Most women with GDM have otherwise normal pregnancies with healthy babies. However, if the diabetes is poorly managed, the following health problems may occur:
your baby growing larger than usual (known as macrosomia) – this may lead to difficulties during the delivery and increases the likelihood of needing induced labour or a caesarean section
polyhydramnios – too much amniotic fluid (the fluid that surrounds the baby) in the womb, which can cause premature labour or problems at delivery
premature birth – giving birth before the 37th week of pregnancy
pre-eclampsia – a condition that causes high blood pressure during pregnancy and can lead to pregnancy complications if not treated
your baby developing low blood sugar or yellowing of the skin and eyes (jaundice) after he or she is born, which may require treatment in hospital
the loss of your baby (stillbirth) – though this is rare
In the long run, GDM can even extend its health risks beyond the pregnancy and neonatal period. GDM is a strong marker for development of type 2 diabetes in the mother, including diabetes-related vascular disease. GDM also increases the child’s risk for developing obesity, impaired glucose tolerance, and diabetes when growing up. Some scientific evidence, although circumstantial and poor in quality, suggests that poorly controlled diabetes in mothers can affect the language development in the child.
After you are diagnosed with GDM, your doctor may prescribe you with the following arrangements:
Modification in diet and exercise, which include eating a healthy diet and staying physically active. This modification will be carried out by a professional and multidisciplinary medical team to devise a plan that is safe for you and your baby. Do not try any weight loss or ‘healthy diet’ plan before consulting your doctor first.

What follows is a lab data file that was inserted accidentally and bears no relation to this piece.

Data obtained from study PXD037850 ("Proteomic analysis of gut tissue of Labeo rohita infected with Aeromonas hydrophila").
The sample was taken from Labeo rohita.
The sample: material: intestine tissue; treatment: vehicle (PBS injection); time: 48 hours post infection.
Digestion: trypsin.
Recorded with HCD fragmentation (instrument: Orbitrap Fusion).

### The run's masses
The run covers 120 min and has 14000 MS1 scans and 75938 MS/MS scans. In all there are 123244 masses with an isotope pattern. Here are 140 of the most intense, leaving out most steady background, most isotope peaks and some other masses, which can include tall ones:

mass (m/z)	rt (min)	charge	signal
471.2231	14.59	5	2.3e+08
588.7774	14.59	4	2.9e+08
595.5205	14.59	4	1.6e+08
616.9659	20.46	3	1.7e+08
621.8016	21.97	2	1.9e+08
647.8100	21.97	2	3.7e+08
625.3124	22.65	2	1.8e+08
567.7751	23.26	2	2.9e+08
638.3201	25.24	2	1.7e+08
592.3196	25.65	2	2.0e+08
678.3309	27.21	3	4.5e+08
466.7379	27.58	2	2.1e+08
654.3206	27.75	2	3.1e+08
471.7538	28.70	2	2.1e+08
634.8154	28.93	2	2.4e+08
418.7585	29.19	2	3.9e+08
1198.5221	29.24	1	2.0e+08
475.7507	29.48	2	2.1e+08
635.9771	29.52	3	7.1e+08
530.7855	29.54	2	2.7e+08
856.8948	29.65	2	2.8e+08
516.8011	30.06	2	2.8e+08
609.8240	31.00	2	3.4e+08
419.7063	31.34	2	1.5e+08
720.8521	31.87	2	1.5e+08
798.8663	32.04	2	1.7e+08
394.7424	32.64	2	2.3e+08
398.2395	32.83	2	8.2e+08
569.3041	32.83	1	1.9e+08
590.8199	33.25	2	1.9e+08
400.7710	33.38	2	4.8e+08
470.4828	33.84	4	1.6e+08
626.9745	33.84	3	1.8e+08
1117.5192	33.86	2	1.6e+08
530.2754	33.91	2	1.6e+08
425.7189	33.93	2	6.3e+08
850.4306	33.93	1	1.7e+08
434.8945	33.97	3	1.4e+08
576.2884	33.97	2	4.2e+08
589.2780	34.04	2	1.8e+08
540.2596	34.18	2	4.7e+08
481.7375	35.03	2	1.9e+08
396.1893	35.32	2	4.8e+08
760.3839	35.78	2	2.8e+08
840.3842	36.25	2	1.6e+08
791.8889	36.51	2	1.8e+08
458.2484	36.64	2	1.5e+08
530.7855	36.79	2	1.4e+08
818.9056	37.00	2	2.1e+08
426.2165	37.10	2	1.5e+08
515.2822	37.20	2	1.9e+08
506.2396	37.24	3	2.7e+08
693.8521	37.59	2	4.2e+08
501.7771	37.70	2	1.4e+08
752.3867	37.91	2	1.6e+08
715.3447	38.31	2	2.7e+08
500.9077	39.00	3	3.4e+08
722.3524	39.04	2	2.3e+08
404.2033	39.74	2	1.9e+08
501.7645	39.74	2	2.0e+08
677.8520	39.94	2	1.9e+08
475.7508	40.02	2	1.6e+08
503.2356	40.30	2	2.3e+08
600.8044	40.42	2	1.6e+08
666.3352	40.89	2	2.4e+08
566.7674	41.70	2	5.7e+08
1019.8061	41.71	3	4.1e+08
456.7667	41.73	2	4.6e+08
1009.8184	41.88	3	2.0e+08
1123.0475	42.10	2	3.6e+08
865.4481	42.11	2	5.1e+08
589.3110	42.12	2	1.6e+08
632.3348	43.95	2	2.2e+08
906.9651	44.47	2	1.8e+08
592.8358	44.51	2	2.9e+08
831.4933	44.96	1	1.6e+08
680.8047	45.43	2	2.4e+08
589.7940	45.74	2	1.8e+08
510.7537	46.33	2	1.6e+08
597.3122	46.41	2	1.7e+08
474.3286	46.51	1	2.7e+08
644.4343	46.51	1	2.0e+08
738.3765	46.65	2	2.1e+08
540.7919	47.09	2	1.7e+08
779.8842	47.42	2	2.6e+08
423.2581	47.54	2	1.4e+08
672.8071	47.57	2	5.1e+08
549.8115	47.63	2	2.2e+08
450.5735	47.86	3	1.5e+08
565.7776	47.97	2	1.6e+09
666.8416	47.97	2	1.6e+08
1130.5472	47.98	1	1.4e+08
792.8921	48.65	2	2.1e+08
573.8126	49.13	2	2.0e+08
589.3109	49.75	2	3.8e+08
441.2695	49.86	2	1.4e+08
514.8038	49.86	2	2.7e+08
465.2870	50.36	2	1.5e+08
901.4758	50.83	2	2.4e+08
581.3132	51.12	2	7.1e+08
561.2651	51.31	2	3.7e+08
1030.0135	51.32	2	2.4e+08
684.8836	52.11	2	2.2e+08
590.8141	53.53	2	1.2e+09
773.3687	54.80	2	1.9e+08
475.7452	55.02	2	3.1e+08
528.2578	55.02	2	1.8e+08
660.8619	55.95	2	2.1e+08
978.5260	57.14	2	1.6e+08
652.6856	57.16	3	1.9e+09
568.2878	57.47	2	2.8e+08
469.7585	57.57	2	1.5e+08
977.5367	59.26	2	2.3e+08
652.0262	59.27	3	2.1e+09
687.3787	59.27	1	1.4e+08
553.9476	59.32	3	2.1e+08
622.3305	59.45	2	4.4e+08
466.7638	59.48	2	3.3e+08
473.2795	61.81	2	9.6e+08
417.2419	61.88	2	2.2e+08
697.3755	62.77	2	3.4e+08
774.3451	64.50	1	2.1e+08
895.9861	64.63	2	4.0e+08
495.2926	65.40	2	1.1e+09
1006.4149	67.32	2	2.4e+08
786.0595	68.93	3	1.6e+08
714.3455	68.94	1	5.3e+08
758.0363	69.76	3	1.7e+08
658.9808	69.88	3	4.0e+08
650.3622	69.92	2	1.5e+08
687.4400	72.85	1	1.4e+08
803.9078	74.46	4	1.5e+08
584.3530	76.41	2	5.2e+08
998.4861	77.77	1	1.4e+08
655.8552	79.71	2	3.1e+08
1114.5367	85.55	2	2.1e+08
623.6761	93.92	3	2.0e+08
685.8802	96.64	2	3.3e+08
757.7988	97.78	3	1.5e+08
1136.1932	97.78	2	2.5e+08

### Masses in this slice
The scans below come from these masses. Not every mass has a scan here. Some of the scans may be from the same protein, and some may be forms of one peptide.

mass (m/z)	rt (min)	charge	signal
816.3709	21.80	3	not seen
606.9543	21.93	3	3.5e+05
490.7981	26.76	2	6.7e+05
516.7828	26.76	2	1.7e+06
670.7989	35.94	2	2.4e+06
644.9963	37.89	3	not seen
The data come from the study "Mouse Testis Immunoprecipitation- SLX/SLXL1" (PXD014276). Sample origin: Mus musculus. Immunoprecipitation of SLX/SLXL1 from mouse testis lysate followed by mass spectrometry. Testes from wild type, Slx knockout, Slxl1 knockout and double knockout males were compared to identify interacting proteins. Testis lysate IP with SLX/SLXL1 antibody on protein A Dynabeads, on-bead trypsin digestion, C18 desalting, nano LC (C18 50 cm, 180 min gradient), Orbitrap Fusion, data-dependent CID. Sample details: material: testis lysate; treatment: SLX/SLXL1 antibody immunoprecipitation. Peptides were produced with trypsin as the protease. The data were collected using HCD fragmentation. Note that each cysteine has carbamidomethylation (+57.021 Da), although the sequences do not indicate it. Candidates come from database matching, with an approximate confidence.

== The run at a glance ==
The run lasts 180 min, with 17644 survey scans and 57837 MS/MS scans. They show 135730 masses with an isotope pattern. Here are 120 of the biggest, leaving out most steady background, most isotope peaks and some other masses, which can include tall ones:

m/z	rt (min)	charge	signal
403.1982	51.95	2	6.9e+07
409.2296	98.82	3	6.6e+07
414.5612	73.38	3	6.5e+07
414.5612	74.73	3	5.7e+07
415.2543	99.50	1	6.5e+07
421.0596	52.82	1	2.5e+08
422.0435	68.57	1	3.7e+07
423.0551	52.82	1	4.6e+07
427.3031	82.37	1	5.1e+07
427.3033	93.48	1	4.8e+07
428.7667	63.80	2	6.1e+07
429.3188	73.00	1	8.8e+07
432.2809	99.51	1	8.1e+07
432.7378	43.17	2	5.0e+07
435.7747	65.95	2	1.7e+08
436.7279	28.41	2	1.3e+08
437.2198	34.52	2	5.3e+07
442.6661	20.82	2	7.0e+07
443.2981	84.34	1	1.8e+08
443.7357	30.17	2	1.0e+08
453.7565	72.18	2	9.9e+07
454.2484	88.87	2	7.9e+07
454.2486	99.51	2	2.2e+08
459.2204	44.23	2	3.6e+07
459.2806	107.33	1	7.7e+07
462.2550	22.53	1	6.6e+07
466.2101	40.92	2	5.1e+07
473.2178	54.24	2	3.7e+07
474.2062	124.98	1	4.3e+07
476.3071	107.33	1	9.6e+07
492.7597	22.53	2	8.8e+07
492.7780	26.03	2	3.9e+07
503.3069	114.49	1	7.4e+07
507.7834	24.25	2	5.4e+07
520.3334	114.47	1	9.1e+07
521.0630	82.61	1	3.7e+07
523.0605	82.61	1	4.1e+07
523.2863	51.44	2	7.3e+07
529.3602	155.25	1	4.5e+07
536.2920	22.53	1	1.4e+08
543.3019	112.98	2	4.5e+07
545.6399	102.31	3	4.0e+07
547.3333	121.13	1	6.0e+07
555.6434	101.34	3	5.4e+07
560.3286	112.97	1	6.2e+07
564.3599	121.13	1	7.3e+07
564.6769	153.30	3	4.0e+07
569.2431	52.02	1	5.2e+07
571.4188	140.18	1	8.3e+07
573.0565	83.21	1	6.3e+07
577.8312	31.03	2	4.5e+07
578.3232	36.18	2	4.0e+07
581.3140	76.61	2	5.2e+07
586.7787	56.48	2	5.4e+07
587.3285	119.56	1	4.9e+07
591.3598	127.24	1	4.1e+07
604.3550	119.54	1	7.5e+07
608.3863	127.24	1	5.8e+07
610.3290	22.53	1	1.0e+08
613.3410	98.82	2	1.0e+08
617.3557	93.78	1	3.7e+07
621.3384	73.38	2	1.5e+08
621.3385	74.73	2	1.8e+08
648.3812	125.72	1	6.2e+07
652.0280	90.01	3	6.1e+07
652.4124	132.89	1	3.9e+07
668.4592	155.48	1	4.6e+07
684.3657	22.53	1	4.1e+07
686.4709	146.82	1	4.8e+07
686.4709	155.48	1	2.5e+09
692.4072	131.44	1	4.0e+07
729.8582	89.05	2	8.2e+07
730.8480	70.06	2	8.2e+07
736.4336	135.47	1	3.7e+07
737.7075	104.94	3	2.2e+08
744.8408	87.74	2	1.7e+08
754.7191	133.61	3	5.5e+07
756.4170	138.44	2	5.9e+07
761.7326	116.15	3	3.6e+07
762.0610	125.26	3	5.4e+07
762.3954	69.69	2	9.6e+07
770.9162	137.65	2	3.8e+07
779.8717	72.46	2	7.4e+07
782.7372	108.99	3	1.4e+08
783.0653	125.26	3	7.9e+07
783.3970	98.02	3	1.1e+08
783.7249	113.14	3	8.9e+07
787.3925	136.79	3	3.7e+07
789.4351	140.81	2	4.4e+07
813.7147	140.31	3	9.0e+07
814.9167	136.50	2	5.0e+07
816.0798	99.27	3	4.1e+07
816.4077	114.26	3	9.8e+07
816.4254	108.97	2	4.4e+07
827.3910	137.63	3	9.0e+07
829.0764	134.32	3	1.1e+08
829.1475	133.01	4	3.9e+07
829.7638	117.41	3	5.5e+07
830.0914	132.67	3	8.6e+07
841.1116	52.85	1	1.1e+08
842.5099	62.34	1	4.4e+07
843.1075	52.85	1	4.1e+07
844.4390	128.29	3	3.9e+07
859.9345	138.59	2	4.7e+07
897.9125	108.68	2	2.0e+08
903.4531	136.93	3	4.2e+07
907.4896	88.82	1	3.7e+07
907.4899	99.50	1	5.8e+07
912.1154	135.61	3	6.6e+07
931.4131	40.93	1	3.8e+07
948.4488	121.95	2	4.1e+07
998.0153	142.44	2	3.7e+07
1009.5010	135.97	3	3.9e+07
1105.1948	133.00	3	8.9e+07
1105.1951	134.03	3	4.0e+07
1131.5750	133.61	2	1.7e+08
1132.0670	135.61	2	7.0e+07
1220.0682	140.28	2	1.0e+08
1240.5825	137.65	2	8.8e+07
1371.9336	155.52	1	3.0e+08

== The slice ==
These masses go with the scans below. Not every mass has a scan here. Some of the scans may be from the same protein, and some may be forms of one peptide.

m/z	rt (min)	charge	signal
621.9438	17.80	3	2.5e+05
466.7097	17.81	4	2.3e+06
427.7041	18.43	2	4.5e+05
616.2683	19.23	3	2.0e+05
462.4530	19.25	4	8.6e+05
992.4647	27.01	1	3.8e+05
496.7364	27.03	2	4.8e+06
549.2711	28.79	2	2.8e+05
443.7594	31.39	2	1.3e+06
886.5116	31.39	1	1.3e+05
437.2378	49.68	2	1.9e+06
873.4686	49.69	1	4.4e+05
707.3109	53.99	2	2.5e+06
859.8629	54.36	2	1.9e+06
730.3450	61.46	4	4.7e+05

If you do not meet your blood sugar target within 1-2 weeks of modifying your diet and exercise, you will be offered a anti-diabetic medication called metformin. Metformin is generally safe for pregnancy, except in special circumstances which your doctor would identify for you.
If both change in diet and exercise as well as metformin are inadequate to bring your blood sugar down, your doctor may prescribe insulin injection therapy to you.
If you have pre-existing diabetes before pregnancy, you may be offered low dose aspirin supplementation (75 -150mg daily) from 12 weeks of pregnancy until term.
Follow your doctor’s suggestion in monitoring your own blood sugar using a finger prick device.
It is very important to attend follow-up with your doctor as planned, and take the medications as prescribed by your doctor. Attend your health check-ups and screening test as directed. Your dedication in following through the treatment plan will be worthwhile when you give birth to a healthy baby despite having diabetes.
UpToDate - Gestational diabetes mellitus: Obstetric issues and management.